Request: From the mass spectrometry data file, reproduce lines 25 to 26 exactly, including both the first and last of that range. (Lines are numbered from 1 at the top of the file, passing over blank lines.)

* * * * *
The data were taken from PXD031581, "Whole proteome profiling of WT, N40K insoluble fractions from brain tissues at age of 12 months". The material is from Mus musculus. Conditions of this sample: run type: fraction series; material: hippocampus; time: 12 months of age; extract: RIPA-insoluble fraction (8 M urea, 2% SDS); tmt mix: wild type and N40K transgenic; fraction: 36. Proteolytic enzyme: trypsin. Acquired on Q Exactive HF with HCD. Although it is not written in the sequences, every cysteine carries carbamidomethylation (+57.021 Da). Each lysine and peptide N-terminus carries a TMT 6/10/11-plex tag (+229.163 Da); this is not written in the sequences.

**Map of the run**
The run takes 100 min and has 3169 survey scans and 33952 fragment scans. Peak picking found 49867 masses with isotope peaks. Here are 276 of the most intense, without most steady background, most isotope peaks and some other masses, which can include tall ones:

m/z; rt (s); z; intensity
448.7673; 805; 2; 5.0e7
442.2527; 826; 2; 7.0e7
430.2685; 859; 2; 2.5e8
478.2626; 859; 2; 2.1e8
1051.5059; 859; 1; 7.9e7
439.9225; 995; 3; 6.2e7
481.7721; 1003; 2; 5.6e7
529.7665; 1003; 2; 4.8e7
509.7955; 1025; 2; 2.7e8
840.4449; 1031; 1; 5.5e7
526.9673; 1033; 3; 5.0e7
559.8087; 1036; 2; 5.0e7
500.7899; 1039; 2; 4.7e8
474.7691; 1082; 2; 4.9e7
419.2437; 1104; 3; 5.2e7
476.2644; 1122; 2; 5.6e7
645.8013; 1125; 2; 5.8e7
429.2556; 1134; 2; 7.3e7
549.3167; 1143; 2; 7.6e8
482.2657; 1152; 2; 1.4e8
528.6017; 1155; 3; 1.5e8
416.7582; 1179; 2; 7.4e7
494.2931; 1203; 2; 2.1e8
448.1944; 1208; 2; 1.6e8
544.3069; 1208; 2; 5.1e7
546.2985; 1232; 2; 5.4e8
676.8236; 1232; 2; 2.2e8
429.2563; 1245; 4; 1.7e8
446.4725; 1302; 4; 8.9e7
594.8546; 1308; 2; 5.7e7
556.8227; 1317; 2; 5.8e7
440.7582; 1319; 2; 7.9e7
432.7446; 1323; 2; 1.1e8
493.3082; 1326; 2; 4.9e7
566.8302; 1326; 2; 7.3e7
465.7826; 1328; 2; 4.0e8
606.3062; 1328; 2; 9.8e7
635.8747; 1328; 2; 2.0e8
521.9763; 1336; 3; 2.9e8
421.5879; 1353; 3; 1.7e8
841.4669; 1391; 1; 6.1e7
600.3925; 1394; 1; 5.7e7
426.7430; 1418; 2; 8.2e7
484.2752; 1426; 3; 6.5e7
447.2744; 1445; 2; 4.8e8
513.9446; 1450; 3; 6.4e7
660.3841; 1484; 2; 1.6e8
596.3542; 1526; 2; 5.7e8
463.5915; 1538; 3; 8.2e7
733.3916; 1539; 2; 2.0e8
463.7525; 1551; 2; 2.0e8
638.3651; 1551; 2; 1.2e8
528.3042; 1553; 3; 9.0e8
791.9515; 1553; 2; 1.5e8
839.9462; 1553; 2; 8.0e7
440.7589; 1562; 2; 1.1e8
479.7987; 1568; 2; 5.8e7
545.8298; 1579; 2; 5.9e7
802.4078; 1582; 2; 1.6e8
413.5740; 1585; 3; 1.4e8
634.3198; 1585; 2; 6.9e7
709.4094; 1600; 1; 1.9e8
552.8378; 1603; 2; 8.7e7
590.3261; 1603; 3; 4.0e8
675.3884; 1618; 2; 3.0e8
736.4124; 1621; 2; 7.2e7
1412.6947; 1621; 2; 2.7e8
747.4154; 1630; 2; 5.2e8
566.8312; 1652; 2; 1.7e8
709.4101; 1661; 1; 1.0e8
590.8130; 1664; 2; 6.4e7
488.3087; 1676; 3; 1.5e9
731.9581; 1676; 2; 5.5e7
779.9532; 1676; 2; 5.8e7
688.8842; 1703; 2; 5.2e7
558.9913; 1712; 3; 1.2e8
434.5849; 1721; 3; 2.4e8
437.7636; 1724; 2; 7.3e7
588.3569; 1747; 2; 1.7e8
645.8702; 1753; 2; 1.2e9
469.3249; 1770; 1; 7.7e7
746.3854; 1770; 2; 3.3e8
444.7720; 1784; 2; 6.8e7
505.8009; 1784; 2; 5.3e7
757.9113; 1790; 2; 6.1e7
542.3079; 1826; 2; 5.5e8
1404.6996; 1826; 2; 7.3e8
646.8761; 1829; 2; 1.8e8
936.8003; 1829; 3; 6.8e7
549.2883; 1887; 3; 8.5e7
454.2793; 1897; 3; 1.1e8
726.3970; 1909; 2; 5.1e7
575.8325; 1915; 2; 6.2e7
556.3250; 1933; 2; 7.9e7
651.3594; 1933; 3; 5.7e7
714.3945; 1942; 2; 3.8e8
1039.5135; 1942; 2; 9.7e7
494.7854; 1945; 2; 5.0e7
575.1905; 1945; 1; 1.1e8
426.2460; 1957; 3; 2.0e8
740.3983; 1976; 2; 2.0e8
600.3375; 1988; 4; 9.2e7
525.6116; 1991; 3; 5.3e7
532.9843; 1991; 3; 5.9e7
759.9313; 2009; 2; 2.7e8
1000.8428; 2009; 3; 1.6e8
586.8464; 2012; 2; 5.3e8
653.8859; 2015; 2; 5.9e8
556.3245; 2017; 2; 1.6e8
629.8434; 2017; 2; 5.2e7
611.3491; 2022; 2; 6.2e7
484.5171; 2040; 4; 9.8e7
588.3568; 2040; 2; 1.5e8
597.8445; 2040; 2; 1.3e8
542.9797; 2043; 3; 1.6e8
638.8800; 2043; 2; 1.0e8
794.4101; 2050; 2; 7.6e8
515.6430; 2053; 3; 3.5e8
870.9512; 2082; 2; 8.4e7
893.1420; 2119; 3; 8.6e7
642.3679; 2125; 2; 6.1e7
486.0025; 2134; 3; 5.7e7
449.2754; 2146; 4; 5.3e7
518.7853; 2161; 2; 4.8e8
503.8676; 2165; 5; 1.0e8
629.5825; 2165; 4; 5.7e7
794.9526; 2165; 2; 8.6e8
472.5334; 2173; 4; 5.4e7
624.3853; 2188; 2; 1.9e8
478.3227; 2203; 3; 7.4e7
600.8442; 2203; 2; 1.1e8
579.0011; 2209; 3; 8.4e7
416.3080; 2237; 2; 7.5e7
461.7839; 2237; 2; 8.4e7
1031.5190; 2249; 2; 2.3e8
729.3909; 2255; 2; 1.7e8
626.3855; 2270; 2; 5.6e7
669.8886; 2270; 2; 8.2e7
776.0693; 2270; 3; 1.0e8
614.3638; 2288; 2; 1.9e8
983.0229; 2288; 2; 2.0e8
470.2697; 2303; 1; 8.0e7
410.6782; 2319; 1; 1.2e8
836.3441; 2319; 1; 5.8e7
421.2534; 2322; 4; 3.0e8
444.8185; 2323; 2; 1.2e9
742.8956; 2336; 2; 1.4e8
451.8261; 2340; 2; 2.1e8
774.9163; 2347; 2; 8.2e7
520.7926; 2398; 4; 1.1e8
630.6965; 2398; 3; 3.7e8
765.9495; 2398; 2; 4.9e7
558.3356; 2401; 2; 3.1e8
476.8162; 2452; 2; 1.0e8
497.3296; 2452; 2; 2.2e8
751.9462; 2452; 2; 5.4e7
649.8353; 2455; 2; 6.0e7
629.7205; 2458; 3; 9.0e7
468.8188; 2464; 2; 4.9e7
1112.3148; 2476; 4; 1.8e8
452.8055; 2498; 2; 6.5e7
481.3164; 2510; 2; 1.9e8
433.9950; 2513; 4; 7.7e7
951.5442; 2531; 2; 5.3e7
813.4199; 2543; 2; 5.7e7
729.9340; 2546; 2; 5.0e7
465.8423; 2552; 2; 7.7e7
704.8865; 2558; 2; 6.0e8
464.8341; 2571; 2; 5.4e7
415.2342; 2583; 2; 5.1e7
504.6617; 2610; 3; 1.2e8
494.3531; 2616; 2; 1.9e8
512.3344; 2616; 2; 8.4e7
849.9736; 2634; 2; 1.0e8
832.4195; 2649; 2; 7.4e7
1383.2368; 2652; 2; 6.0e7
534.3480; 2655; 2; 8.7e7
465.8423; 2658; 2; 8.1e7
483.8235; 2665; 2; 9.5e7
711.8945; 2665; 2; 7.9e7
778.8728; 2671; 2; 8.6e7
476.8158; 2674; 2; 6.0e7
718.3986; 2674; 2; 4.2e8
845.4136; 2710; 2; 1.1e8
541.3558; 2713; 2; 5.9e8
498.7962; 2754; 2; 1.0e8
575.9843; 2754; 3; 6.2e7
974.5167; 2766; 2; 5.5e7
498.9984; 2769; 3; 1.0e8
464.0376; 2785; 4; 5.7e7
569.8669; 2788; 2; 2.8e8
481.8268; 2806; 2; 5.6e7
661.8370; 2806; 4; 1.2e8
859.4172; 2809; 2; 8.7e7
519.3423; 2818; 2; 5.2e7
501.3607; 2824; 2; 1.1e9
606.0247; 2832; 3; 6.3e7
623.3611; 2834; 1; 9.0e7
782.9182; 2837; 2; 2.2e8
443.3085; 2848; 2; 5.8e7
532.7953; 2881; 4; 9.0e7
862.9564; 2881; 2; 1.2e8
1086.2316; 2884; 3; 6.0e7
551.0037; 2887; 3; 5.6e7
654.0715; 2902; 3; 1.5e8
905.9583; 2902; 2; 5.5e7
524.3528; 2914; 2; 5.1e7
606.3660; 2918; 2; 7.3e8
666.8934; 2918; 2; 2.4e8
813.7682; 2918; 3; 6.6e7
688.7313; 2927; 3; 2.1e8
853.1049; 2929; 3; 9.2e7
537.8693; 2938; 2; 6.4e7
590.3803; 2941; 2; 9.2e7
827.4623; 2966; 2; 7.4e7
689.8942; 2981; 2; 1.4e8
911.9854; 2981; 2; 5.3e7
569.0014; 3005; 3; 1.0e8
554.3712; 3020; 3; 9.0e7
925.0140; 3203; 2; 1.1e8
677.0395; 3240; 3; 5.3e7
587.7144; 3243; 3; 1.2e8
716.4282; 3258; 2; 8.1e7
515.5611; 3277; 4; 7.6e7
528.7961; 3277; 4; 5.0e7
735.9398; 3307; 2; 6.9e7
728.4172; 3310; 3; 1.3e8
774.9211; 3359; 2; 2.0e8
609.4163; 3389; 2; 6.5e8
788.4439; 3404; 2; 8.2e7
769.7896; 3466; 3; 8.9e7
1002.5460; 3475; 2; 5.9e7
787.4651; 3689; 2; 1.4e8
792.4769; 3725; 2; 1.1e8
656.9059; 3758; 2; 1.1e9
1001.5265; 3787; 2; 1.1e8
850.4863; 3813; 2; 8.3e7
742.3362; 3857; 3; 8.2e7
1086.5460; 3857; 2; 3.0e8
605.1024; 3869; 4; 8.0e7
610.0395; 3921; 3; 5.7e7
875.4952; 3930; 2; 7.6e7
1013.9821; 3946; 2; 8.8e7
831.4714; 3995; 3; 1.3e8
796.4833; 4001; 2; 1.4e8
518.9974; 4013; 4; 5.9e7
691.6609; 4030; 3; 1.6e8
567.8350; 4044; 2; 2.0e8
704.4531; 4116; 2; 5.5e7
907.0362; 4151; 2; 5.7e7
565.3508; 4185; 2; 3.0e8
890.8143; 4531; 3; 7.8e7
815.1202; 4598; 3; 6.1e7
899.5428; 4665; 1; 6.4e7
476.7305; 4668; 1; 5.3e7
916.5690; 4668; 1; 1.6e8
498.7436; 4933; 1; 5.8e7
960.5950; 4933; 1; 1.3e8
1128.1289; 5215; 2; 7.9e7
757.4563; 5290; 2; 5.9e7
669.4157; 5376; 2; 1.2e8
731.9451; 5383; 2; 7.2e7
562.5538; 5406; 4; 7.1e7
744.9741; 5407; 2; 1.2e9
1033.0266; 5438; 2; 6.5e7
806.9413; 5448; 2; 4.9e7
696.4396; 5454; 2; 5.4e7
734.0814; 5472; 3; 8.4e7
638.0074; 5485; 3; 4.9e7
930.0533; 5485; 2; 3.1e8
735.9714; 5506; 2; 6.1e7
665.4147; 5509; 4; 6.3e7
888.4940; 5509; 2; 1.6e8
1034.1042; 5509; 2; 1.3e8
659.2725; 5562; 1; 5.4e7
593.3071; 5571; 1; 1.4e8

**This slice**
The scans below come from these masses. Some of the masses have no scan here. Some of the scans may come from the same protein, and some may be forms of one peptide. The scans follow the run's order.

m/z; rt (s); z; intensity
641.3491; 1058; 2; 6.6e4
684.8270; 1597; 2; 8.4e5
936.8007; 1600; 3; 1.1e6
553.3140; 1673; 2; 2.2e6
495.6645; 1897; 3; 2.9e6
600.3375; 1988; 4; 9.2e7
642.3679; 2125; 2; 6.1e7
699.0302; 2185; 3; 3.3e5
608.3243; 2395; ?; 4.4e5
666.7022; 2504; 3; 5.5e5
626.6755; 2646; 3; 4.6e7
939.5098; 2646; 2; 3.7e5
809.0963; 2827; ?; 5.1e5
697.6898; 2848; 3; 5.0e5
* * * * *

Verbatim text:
528.6017; 1155; 3; 1.5e8
416.7582; 1179; 2; 7.4e7